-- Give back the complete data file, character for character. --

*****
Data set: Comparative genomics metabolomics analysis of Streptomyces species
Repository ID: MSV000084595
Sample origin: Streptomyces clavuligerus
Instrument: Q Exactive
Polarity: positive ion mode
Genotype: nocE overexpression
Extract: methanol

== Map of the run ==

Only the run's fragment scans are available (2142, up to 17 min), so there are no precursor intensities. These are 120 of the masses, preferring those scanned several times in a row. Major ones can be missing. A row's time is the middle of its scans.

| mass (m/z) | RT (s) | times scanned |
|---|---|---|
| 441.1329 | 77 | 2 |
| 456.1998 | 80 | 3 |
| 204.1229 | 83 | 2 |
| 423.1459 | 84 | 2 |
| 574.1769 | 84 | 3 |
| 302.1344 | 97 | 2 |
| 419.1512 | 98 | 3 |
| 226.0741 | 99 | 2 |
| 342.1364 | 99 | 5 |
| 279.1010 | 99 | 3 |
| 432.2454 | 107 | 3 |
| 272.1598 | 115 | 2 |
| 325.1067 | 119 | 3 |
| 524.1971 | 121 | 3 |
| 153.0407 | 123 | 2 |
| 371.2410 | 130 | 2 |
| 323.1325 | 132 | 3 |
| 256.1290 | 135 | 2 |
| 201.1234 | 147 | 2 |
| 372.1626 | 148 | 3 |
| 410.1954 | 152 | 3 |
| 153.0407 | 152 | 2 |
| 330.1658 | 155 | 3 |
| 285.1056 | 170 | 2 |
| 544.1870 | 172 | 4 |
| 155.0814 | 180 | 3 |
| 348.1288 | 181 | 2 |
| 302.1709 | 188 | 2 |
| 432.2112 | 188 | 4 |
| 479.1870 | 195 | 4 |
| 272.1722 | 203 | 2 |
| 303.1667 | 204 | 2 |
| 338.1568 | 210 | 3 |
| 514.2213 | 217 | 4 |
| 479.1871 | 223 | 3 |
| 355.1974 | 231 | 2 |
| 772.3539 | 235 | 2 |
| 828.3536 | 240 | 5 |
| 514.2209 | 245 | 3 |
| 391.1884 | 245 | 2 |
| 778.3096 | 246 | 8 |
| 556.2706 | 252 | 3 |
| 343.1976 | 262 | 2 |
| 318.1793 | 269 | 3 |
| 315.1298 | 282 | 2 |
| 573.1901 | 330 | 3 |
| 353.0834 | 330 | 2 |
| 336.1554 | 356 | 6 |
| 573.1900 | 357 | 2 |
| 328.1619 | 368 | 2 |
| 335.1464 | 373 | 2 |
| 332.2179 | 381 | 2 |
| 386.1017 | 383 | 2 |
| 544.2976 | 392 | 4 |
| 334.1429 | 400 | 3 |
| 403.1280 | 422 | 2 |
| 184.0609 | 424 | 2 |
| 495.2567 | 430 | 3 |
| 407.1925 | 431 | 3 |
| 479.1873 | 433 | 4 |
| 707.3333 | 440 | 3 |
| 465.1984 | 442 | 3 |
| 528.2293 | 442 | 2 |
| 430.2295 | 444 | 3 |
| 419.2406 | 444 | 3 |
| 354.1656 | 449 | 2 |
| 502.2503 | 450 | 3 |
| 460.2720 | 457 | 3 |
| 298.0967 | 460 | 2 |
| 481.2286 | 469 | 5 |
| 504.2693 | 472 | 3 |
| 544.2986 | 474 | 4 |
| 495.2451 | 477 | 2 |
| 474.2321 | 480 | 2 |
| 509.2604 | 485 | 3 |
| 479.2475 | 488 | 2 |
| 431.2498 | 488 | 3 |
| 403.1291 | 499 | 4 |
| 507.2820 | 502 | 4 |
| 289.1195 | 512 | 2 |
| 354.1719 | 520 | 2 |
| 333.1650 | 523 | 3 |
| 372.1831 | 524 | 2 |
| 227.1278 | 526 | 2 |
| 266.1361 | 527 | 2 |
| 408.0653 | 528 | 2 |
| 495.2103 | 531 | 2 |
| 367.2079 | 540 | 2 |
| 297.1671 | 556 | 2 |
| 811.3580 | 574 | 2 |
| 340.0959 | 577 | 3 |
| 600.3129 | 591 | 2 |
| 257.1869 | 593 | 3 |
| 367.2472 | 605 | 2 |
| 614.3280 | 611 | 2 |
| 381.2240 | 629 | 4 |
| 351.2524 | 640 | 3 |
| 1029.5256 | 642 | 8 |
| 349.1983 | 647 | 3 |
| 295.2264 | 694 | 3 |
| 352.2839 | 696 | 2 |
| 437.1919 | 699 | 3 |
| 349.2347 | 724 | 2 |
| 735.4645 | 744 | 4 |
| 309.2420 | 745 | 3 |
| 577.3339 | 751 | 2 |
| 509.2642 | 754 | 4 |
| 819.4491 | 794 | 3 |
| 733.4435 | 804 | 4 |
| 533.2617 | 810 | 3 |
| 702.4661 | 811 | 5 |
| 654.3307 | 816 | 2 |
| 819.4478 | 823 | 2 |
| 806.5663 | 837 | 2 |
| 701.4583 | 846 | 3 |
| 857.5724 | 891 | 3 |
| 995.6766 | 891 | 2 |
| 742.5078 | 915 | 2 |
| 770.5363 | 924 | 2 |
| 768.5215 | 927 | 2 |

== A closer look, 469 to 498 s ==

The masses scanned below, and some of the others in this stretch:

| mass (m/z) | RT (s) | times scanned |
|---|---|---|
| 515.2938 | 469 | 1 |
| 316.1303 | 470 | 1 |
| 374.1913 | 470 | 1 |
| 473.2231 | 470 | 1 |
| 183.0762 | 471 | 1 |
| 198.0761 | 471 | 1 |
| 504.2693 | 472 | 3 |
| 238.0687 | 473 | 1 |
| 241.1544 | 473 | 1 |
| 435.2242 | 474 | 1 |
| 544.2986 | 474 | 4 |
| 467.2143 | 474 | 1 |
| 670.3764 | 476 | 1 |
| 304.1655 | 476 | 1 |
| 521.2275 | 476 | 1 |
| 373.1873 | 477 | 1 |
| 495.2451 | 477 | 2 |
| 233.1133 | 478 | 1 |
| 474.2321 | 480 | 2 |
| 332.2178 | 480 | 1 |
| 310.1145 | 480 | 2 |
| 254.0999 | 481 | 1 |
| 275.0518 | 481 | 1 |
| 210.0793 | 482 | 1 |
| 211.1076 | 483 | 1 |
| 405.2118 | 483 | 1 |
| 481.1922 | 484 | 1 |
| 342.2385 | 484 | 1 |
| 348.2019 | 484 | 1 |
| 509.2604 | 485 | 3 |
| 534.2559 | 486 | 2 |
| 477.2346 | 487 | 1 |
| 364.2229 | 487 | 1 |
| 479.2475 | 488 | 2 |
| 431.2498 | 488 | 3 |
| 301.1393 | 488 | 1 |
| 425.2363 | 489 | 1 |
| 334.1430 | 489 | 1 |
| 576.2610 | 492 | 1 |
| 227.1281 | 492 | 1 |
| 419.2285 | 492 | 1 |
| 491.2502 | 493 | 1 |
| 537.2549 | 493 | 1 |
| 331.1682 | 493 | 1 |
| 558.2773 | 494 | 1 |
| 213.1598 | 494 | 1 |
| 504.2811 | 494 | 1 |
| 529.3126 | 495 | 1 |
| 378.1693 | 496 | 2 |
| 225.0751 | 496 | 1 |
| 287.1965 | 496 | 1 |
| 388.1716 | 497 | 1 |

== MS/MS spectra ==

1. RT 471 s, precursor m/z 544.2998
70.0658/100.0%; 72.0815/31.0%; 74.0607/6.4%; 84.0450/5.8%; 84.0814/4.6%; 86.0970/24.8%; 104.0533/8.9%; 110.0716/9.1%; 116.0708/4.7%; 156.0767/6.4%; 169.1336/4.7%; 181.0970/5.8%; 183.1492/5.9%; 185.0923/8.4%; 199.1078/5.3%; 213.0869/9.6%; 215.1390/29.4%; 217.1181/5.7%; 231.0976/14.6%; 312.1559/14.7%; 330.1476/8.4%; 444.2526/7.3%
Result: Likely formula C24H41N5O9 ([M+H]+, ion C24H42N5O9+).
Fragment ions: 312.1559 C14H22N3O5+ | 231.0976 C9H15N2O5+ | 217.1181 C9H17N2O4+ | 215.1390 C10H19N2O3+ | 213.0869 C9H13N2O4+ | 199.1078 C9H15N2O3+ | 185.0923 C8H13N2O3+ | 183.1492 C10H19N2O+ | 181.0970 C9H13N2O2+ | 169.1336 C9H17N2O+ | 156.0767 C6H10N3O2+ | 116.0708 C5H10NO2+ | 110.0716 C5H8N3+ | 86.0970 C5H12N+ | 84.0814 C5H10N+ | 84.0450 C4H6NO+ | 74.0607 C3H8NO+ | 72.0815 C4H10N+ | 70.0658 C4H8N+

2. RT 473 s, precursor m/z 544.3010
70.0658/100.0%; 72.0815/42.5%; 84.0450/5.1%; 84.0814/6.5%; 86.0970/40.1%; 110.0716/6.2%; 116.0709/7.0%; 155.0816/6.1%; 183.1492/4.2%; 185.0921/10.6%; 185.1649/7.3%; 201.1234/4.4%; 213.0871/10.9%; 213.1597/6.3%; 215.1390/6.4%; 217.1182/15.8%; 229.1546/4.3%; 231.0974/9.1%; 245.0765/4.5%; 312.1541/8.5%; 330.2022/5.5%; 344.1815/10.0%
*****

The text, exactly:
Data set: Comparative genomics metabolomics analysis of Streptomyces species
Repository ID: MSV000084595
Sample origin: Streptomyces clavuligerus
Instrument: Q Exactive
Polarity: positive ion mode
Genotype: nocE overexpression
Extract: methanol

== Map of the run ==

Only the run's fragment scans are available (2142, up to 17 min), so there are no precursor intensities. These are 120 of the masses, preferring those scanned several times in a row. Major ones can be missing. A row's time is the middle of its scans.

| mass (m/z) | RT (s) | times scanned |
|---|---|---|
| 441.1329 | 77 | 2 |
| 456.1998 | 80 | 3 |
| 204.1229 | 83 | 2 |
| 423.1459 | 84 | 2 |
| 574.1769 | 84 | 3 |
| 302.1344 | 97 | 2 |
| 419.1512 | 98 | 3 |
| 226.0741 | 99 | 2 |
| 342.1364 | 99 | 5 |
| 279.1010 | 99 | 3 |
| 432.2454 | 107 | 3 |
| 272.1598 | 115 | 2 |
| 325.1067 | 119 | 3 |
| 524.1971 | 121 | 3 |
| 153.0407 | 123 | 2 |
| 371.2410 | 130 | 2 |
| 323.1325 | 132 | 3 |
| 256.1290 | 135 | 2 |
| 201.1234 | 147 | 2 |
| 372.1626 | 148 | 3 |
| 410.1954 | 152 | 3 |
| 153.0407 | 152 | 2 |
| 330.1658 | 155 | 3 |
| 285.1056 | 170 | 2 |
| 544.1870 | 172 | 4 |
| 155.0814 | 180 | 3 |
| 348.1288 | 181 | 2 |
| 302.1709 | 188 | 2 |
| 432.2112 | 188 | 4 |
| 479.1870 | 195 | 4 |
| 272.1722 | 203 | 2 |
| 303.1667 | 204 | 2 |
| 338.1568 | 210 | 3 |
| 514.2213 | 217 | 4 |
| 479.1871 | 223 | 3 |
| 355.1974 | 231 | 2 |
| 772.3539 | 235 | 2 |
| 828.3536 | 240 | 5 |
| 514.2209 | 245 | 3 |
| 391.1884 | 245 | 2 |
| 778.3096 | 246 | 8 |
| 556.2706 | 252 | 3 |
| 343.1976 | 262 | 2 |
| 318.1793 | 269 | 3 |
| 315.1298 | 282 | 2 |
| 573.1901 | 330 | 3 |
| 353.0834 | 330 | 2 |
| 336.1554 | 356 | 6 |
| 573.1900 | 357 | 2 |
| 328.1619 | 368 | 2 |
| 335.1464 | 373 | 2 |
| 332.2179 | 381 | 2 |
| 386.1017 | 383 | 2 |
| 544.2976 | 392 | 4 |
| 334.1429 | 400 | 3 |
| 403.1280 | 422 | 2 |
| 184.0609 | 424 | 2 |
| 495.2567 | 430 | 3 |
| 407.1925 | 431 | 3 |
| 479.1873 | 433 | 4 |
| 707.3333 | 440 | 3 |
| 465.1984 | 442 | 3 |
| 528.2293 | 442 | 2 |
| 430.2295 | 444 | 3 |
| 419.2406 | 444 | 3 |
| 354.1656 | 449 | 2 |
| 502.2503 | 450 | 3 |
| 460.2720 | 457 | 3 |
| 298.0967 | 460 | 2 |
| 481.2286 | 469 | 5 |
| 504.2693 | 472 | 3 |
| 544.2986 | 474 | 4 |
| 495.2451 | 477 | 2 |
| 474.2321 | 480 | 2 |
| 509.2604 | 485 | 3 |
| 479.2475 | 488 | 2 |
| 431.2498 | 488 | 3 |
| 403.1291 | 499 | 4 |
| 507.2820 | 502 | 4 |
| 289.1195 | 512 | 2 |
| 354.1719 | 520 | 2 |
| 333.1650 | 523 | 3 |
| 372.1831 | 524 | 2 |
| 227.1278 | 526 | 2 |
| 266.1361 | 527 | 2 |
| 408.0653 | 528 | 2 |
| 495.2103 | 531 | 2 |
| 367.2079 | 540 | 2 |
| 297.1671 | 556 | 2 |
| 811.3580 | 574 | 2 |
| 340.0959 | 577 | 3 |
| 600.3129 | 591 | 2 |
| 257.1869 | 593 | 3 |
| 367.2472 | 605 | 2 |
| 614.3280 | 611 | 2 |
| 381.2240 | 629 | 4 |
| 351.2524 | 640 | 3 |
| 1029.5256 | 642 | 8 |
| 349.1983 | 647 | 3 |
| 295.2264 | 694 | 3 |
| 352.2839 | 696 | 2 |
| 437.1919 | 699 | 3 |
| 349.2347 | 724 | 2 |
| 735.4645 | 744 | 4 |
| 309.2420 | 745 | 3 |
| 577.3339 | 751 | 2 |
| 509.2642 | 754 | 4 |
| 819.4491 | 794 | 3 |
| 733.4435 | 804 | 4 |
| 533.2617 | 810 | 3 |
| 702.4661 | 811 | 5 |
| 654.3307 | 816 | 2 |
| 819.4478 | 823 | 2 |
| 806.5663 | 837 | 2 |
| 701.4583 | 846 | 3 |
| 857.5724 | 891 | 3 |
| 995.6766 | 891 | 2 |
| 742.5078 | 915 | 2 |
| 770.5363 | 924 | 2 |
| 768.5215 | 927 | 2 |

== A closer look, 469 to 498 s ==

The masses scanned below, and some of the others in this stretch:

| mass (m/z) | RT (s) | times scanned |
|---|---|---|
| 515.2938 | 469 | 1 |
| 316.1303 | 470 | 1 |
| 374.1913 | 470 | 1 |
| 473.2231 | 470 | 1 |
| 183.0762 | 471 | 1 |
| 198.0761 | 471 | 1 |
| 504.2693 | 472 | 3 |
| 238.0687 | 473 | 1 |
| 241.1544 | 473 | 1 |
| 435.2242 | 474 | 1 |
| 544.2986 | 474 | 4 |
| 467.2143 | 474 | 1 |
| 670.3764 | 476 | 1 |
| 304.1655 | 476 | 1 |
| 521.2275 | 476 | 1 |
| 373.1873 | 477 | 1 |
| 495.2451 | 477 | 2 |
| 233.1133 | 478 | 1 |
| 474.2321 | 480 | 2 |
| 332.2178 | 480 | 1 |
| 310.1145 | 480 | 2 |
| 254.0999 | 481 | 1 |
| 275.0518 | 481 | 1 |
| 210.0793 | 482 | 1 |
| 211.1076 | 483 | 1 |
| 405.2118 | 483 | 1 |
| 481.1922 | 484 | 1 |
| 342.2385 | 484 | 1 |
| 348.2019 | 484 | 1 |
| 509.2604 | 485 | 3 |
| 534.2559 | 486 | 2 |
| 477.2346 | 487 | 1 |
| 364.2229 | 487 | 1 |
| 479.2475 | 488 | 2 |
| 431.2498 | 488 | 3 |
| 301.1393 | 488 | 1 |
| 425.2363 | 489 | 1 |
| 334.1430 | 489 | 1 |
| 576.2610 | 492 | 1 |
| 227.1281 | 492 | 1 |
| 419.2285 | 492 | 1 |
| 491.2502 | 493 | 1 |
| 537.2549 | 493 | 1 |
| 331.1682 | 493 | 1 |
| 558.2773 | 494 | 1 |
| 213.1598 | 494 | 1 |
| 504.2811 | 494 | 1 |
| 529.3126 | 495 | 1 |
| 378.1693 | 496 | 2 |
| 225.0751 | 496 | 1 |
| 287.1965 | 496 | 1 |
| 388.1716 | 497 | 1 |

== MS/MS spectra ==

1. RT 471 s, precursor m/z 544.2998
70.0658/100.0%; 72.0815/31.0%; 74.0607/6.4%; 84.0450/5.8%; 84.0814/4.6%; 86.0970/24.8%; 104.0533/8.9%; 110.0716/9.1%; 116.0708/4.7%; 156.0767/6.4%; 169.1336/4.7%; 181.0970/5.8%; 183.1492/5.9%; 185.0923/8.4%; 199.1078/5.3%; 213.0869/9.6%; 215.1390/29.4%; 217.1181/5.7%; 231.0976/14.6%; 312.1559/14.7%; 330.1476/8.4%; 444.2526/7.3%
Result: Likely formula C24H41N5O9 ([M+H]+, ion C24H42N5O9+).
Fragment ions: 312.1559 C14H22N3O5+ | 231.0976 C9H15N2O5+ | 217.1181 C9H17N2O4+ | 215.1390 C10H19N2O3+ | 213.0869 C9H13N2O4+ | 199.1078 C9H15N2O3+ | 185.0923 C8H13N2O3+ | 183.1492 C10H19N2O+ | 181.0970 C9H13N2O2+ | 169.1336 C9H17N2O+ | 156.0767 C6H10N3O2+ | 116.0708 C5H10NO2+ | 110.0716 C5H8N3+ | 86.0970 C5H12N+ | 84.0814 C5H10N+ | 84.0450 C4H6NO+ | 74.0607 C3H8NO+ | 72.0815 C4H10N+ | 70.0658 C4H8N+

2. RT 473 s, precursor m/z 544.3010
70.0658/100.0%; 72.0815/42.5%; 84.0450/5.1%; 84.0814/6.5%; 86.0970/40.1%; 110.0716/6.2%; 116.0709/7.0%; 155.0816/6.1%; 183.1492/4.2%; 185.0921/10.6%; 185.1649/7.3%; 201.1234/4.4%; 213.0871/10.9%; 213.1597/6.3%; 215.1390/6.4%; 217.1182/15.8%; 229.1546/4.3%; 231.0974/9.1%; 245.0765/4.5%; 312.1541/8.5%; 330.2022/5.5%; 344.1815/10.0%